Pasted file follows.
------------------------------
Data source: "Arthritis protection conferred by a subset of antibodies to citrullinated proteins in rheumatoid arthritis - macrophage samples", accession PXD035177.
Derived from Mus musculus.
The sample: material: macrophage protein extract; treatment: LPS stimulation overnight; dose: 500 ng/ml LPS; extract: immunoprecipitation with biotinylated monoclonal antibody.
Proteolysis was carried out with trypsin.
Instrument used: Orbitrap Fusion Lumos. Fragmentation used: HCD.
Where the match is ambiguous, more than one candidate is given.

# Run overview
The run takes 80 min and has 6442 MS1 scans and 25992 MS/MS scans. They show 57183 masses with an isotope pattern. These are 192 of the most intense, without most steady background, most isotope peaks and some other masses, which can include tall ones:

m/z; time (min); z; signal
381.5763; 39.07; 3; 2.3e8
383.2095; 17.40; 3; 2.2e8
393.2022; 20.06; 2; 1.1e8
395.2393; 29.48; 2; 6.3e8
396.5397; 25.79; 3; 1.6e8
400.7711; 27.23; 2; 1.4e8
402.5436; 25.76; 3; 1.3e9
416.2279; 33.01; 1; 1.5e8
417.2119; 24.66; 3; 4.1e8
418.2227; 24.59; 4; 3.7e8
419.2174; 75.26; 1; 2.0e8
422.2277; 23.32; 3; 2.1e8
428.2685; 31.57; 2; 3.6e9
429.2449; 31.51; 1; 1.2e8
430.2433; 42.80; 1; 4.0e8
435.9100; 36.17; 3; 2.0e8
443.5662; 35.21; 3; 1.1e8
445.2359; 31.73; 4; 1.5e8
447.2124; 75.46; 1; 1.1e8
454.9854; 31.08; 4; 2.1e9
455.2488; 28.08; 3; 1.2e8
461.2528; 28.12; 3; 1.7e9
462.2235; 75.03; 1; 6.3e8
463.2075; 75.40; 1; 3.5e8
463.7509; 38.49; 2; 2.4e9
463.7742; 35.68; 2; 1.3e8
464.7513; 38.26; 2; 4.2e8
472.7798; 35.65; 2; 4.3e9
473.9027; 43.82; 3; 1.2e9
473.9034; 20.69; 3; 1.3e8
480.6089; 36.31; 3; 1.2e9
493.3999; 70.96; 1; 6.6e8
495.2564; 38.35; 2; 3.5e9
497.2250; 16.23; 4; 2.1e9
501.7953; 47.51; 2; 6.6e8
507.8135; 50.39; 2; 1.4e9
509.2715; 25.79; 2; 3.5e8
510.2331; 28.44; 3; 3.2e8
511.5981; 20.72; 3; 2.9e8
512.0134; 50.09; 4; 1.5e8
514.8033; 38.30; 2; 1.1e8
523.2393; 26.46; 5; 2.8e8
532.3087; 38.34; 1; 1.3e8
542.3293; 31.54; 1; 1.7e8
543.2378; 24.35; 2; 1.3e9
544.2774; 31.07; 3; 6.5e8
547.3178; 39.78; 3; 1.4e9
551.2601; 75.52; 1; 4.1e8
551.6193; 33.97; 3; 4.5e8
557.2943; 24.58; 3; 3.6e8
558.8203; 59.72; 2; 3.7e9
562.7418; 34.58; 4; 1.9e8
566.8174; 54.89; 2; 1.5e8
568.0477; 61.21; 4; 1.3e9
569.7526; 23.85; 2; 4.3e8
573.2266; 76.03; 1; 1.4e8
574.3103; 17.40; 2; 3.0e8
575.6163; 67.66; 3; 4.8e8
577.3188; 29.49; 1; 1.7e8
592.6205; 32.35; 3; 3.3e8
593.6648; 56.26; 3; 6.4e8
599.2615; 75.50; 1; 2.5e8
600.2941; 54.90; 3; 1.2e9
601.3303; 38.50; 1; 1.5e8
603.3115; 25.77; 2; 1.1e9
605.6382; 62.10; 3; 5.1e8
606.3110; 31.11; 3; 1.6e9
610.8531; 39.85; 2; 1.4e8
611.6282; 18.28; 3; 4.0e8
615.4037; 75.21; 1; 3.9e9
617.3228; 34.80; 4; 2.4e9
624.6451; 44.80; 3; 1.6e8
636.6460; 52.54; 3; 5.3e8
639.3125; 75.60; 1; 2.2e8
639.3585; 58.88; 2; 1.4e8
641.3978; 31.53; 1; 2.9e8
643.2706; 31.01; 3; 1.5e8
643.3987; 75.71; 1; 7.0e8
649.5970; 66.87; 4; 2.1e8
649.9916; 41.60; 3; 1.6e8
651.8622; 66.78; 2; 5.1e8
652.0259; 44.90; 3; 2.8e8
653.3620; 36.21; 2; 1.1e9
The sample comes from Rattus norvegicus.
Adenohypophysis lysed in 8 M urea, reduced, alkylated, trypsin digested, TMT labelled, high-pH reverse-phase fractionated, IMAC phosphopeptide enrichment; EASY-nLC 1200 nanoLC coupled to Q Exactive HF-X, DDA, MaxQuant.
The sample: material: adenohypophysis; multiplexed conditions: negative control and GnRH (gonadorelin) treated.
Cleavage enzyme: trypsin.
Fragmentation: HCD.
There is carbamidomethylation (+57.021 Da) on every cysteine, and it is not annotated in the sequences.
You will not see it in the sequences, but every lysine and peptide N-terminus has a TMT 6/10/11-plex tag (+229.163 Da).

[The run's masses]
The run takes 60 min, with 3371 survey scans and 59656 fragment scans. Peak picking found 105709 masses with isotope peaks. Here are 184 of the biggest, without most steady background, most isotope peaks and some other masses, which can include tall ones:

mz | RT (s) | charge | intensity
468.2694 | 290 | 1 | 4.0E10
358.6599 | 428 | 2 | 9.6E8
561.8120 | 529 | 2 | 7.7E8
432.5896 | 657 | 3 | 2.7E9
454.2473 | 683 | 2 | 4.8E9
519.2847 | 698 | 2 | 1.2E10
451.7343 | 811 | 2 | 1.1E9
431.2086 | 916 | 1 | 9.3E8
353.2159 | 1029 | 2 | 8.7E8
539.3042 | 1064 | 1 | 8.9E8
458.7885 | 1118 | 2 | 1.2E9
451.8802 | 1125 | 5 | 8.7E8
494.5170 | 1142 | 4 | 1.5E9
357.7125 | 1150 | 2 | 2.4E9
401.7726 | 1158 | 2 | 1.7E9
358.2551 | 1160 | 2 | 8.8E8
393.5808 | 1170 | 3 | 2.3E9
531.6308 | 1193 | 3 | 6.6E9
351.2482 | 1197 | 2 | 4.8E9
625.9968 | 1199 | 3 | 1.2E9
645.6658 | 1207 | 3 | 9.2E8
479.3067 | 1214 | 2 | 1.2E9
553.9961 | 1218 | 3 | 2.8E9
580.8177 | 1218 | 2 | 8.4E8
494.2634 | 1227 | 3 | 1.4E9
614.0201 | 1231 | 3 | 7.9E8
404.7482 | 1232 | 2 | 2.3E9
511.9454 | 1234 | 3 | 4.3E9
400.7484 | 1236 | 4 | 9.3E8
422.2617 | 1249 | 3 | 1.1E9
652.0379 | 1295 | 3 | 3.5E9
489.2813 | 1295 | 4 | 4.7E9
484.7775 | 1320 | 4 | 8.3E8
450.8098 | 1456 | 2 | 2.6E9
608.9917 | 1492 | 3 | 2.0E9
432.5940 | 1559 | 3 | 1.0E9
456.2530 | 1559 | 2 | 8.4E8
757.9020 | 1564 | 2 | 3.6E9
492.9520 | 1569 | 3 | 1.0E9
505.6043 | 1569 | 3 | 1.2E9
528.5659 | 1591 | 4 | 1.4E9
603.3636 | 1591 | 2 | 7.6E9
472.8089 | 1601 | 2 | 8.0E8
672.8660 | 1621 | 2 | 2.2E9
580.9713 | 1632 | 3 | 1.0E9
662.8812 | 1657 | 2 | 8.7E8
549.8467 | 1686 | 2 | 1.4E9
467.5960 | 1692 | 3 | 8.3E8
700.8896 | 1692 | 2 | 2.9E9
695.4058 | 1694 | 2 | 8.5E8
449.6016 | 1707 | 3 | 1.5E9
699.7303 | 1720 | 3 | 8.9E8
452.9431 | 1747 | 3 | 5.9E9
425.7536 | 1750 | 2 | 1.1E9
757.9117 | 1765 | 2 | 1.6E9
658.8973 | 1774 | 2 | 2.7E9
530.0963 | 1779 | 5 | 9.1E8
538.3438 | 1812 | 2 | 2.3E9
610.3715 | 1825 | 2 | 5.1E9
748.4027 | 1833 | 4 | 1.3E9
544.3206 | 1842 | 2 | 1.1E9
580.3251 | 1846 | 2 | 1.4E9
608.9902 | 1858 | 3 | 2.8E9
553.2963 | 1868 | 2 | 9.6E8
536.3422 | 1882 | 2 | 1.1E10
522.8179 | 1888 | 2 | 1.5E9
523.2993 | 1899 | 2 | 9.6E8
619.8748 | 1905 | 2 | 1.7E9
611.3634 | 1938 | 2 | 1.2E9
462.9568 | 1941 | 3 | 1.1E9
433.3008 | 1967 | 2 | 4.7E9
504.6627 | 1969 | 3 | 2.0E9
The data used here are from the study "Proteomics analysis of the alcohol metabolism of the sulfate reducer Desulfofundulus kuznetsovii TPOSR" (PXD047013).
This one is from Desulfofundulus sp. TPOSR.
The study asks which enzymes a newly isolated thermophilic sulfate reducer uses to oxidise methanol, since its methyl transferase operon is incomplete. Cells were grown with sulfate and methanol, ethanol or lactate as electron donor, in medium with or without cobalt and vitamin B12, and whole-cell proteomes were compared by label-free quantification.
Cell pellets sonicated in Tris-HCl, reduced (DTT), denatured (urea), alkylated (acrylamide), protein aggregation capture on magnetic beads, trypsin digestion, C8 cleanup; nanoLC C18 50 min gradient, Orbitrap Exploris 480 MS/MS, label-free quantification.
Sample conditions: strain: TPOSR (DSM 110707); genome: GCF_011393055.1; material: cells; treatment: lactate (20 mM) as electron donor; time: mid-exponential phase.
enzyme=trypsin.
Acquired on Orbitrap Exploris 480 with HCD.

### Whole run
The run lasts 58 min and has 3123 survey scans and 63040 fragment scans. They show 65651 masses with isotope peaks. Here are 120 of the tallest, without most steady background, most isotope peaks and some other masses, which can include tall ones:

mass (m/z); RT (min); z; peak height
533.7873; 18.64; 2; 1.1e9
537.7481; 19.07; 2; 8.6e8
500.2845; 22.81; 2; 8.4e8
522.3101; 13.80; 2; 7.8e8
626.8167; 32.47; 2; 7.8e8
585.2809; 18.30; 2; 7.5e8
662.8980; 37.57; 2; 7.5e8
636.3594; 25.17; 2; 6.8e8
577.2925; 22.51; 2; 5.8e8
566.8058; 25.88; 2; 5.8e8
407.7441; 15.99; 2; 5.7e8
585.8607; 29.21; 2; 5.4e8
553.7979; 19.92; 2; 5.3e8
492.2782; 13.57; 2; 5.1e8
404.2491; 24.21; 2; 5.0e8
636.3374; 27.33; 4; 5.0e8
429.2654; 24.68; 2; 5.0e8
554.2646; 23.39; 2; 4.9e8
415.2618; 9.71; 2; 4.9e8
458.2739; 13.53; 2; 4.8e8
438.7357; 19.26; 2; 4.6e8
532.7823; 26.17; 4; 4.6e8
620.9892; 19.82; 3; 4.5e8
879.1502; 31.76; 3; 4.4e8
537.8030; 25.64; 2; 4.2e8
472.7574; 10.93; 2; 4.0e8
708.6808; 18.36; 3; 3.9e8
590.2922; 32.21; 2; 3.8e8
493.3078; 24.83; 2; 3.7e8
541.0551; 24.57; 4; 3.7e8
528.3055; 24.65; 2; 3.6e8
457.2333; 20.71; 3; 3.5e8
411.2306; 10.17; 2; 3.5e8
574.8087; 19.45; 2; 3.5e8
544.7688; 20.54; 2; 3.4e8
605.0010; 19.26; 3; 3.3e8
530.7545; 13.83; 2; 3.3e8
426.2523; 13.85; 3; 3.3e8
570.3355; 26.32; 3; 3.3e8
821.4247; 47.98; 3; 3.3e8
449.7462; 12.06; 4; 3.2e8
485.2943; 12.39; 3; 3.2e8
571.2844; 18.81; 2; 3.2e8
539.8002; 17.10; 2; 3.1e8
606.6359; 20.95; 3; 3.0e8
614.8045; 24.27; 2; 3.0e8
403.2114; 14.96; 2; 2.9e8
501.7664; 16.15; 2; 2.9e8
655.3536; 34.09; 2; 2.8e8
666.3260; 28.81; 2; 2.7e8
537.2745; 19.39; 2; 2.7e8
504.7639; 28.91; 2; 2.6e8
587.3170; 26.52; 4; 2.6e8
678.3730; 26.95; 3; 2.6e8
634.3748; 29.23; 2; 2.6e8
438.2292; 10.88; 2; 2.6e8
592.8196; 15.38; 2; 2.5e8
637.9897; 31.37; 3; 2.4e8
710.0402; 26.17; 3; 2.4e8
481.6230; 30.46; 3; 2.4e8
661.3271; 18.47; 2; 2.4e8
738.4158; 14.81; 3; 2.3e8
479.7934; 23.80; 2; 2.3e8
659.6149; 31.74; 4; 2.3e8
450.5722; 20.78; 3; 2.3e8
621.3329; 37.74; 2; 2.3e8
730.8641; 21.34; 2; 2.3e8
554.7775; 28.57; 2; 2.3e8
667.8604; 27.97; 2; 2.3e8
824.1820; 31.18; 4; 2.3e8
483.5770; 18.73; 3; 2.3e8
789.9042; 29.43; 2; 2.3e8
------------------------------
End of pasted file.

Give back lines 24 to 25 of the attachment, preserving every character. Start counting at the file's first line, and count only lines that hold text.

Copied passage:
430.2433; 42.80; 1; 4.0e8
435.9100; 36.17; 3; 2.0e8